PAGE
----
After a slow first half, passenger traffic at Changi Airport seems to have picked up.
In July, Changi handled 4.89 million passengers, a 6.8 per cent increase from the same month last year.
The jump - the biggest in almost two years - is due to strong demand across all key markets.
Last month's numbers, not officially released yet, are believed to be fairly strong, and those for this month should be fine too, with the Formula One Singapore Grand Prix expected to draw crowds.
But does this signify a turnaround for Changi Airport, which has been hit in the last two years by a slowdown in the low-cost carrier segment?
Last year, total traffic hit a record 54.1 million, but year-on-year growth was a paltry 0.7 per cent - the lowest since 2009. Between January and July, traffic grew by 1.1 per cent.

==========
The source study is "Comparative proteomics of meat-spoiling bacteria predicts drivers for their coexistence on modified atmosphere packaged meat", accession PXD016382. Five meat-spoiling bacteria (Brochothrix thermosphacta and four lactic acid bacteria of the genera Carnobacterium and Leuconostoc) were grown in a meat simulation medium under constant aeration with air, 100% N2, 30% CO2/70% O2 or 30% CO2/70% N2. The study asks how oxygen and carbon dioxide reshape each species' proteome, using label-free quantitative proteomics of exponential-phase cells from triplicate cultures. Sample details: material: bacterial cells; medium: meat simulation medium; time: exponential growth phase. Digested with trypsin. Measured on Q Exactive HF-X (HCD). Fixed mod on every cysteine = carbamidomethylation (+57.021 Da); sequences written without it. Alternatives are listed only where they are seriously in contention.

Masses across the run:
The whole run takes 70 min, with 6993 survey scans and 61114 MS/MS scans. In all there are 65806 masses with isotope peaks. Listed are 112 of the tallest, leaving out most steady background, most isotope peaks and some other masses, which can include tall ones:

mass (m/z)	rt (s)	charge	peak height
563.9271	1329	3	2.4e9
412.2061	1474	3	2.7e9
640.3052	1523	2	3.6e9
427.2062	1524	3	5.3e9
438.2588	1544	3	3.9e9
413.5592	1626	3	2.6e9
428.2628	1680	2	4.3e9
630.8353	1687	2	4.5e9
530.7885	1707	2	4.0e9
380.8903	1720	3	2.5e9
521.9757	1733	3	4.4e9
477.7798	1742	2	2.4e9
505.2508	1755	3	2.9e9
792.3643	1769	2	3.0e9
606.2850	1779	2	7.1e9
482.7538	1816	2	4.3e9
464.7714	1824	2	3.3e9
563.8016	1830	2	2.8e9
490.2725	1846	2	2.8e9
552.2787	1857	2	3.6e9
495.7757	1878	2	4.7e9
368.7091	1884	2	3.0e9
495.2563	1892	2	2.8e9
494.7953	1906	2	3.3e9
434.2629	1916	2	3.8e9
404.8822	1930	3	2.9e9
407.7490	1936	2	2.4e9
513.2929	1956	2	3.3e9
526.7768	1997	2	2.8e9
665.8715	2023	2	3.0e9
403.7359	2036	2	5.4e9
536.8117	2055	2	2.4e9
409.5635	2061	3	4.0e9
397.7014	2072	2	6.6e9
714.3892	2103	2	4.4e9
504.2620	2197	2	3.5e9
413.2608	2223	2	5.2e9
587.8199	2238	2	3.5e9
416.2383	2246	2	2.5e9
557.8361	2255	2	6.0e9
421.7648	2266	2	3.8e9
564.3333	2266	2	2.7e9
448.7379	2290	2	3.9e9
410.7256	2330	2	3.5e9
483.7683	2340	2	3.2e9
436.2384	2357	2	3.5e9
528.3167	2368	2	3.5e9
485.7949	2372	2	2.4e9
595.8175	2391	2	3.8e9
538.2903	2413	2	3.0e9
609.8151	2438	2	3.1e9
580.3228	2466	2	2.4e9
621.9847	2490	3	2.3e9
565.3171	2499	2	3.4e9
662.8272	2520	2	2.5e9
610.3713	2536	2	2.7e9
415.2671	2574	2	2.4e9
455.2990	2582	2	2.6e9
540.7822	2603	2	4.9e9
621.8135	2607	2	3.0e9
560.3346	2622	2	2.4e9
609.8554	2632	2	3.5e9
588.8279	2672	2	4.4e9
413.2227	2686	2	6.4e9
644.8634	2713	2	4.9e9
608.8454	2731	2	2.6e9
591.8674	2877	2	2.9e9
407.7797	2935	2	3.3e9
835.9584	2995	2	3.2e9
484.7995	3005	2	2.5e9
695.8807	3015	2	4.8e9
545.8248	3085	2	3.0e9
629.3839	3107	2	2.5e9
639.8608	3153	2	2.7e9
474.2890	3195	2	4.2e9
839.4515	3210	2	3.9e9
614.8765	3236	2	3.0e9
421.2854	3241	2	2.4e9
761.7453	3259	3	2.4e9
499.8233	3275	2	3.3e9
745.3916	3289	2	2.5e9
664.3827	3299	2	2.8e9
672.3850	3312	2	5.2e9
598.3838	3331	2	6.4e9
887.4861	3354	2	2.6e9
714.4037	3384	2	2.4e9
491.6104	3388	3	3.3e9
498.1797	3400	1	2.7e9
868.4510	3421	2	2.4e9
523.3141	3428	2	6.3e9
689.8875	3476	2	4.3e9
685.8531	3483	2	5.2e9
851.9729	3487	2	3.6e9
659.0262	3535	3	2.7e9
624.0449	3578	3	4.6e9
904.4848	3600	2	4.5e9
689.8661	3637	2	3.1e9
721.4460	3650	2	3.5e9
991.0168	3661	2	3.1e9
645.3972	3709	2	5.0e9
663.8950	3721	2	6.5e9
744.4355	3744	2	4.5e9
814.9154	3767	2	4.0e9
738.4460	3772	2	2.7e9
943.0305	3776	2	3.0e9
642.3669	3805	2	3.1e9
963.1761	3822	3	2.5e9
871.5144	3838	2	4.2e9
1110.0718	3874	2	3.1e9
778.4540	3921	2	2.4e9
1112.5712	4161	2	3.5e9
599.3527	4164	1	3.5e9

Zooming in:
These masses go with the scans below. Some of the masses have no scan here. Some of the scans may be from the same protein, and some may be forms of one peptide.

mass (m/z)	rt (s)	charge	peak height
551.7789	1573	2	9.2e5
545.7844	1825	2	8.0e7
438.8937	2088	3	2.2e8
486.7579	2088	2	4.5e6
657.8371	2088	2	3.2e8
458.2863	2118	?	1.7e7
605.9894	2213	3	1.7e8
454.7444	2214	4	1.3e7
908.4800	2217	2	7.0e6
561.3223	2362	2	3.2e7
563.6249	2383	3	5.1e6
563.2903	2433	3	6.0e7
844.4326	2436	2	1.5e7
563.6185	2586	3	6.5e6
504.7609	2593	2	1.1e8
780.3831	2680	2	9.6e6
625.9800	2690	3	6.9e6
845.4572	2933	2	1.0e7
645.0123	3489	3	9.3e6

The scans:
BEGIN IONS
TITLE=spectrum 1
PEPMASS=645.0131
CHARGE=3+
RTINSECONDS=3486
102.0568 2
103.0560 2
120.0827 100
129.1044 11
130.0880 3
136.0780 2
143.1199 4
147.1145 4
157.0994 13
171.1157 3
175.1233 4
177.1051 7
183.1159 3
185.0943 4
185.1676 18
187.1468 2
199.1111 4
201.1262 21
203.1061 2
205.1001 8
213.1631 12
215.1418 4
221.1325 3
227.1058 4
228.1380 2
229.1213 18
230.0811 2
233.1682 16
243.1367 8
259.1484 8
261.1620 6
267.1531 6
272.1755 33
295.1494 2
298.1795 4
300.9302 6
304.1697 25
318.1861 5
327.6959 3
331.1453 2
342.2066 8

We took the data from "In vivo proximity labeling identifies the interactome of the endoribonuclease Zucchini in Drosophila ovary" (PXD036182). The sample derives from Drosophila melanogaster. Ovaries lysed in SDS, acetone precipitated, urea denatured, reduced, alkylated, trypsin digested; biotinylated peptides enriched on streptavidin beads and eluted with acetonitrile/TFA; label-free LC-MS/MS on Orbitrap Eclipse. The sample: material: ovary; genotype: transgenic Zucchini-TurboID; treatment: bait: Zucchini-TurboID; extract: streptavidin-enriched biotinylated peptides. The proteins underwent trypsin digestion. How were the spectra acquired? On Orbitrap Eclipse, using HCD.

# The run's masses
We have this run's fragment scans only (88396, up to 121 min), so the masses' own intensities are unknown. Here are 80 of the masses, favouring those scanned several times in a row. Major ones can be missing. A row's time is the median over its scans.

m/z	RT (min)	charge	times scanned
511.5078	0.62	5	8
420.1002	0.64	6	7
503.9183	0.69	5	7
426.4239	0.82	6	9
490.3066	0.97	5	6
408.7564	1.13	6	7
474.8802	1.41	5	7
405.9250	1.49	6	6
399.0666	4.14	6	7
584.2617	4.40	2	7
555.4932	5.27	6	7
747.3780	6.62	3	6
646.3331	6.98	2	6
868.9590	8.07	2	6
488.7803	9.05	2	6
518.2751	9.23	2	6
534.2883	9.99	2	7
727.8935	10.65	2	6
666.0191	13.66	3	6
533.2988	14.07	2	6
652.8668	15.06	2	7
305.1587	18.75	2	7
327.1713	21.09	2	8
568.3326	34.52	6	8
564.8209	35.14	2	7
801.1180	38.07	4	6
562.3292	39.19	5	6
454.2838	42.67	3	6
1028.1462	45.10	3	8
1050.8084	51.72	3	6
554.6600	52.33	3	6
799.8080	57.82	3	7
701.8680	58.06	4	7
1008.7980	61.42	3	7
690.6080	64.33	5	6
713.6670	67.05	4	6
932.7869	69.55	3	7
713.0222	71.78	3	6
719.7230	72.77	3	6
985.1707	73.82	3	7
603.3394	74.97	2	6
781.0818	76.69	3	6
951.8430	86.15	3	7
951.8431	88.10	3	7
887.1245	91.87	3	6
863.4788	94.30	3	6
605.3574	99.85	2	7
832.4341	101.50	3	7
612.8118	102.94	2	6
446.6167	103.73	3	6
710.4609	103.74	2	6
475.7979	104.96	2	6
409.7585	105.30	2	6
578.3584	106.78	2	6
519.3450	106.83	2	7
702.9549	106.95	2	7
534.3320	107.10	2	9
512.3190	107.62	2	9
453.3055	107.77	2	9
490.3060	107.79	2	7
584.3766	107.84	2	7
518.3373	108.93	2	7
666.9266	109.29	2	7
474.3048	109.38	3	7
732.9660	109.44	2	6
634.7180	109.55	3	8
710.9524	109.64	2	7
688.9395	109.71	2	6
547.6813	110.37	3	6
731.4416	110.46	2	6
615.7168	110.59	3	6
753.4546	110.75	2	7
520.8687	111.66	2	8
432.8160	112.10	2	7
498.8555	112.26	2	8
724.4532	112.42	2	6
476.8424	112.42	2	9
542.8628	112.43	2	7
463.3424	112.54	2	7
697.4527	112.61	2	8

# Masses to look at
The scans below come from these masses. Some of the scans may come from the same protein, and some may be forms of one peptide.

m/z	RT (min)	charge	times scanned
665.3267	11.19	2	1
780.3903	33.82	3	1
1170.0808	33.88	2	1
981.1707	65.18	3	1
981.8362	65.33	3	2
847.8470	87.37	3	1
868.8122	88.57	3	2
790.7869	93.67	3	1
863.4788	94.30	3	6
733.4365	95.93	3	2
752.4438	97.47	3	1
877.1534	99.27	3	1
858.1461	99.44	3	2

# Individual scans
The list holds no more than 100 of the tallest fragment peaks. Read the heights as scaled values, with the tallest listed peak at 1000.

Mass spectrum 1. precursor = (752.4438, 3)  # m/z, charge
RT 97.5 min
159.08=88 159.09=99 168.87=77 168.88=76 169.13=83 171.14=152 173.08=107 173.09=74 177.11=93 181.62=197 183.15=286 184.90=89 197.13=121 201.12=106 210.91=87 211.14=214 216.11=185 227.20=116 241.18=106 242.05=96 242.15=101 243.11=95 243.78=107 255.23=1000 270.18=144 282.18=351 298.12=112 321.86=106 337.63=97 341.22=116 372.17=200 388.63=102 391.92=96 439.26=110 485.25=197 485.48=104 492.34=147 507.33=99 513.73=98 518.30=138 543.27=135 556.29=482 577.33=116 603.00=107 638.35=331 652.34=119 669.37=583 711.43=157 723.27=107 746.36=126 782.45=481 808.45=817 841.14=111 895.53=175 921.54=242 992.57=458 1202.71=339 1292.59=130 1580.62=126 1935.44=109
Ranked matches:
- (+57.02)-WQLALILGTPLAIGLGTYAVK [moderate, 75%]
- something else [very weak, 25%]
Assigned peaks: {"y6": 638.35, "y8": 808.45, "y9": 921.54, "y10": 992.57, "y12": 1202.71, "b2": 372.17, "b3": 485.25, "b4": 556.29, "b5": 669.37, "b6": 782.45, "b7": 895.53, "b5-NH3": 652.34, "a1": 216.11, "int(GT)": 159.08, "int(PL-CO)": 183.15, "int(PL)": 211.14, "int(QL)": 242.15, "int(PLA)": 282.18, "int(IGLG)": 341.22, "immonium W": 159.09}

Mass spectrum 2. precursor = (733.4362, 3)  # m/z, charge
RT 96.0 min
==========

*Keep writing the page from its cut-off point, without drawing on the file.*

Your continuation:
Aviation analysts have mixed views on the forecast for the next few months, but the general consensus is that Changi should see better numbers from next year, if not this year.
Budget airlines are starting to add capacity again, and Singapore Airlines (SIA) expects to ramp up its passenger numbers with the arrival of its first few Airbus 350 wide-body planes in the coming months.
Changi needs an upturn, having lagged behind key rivals including Hong Kong International Airport.
From January to June this year, Hong Kong's airport handled 33.6 million passengers, a 9.1 per cent jump from the same period last year. In July, passenger traffic was up by 6.6 per cent.
Changi's push to bring its numbers up will eventually benefit travellers.
For example, last month, the airport welcomed three new airlines - Indonesia's Batik Air, Thai Lion Air and Myanmar National Airlines.
Travellers can also expect more convenient flight connections and timings as the airport works with home carriers SIA, SilkAir, Tigerair and Scoot to enhance Singapore's connectivity.
In the end, Changi's gain will be a boon for travellers too.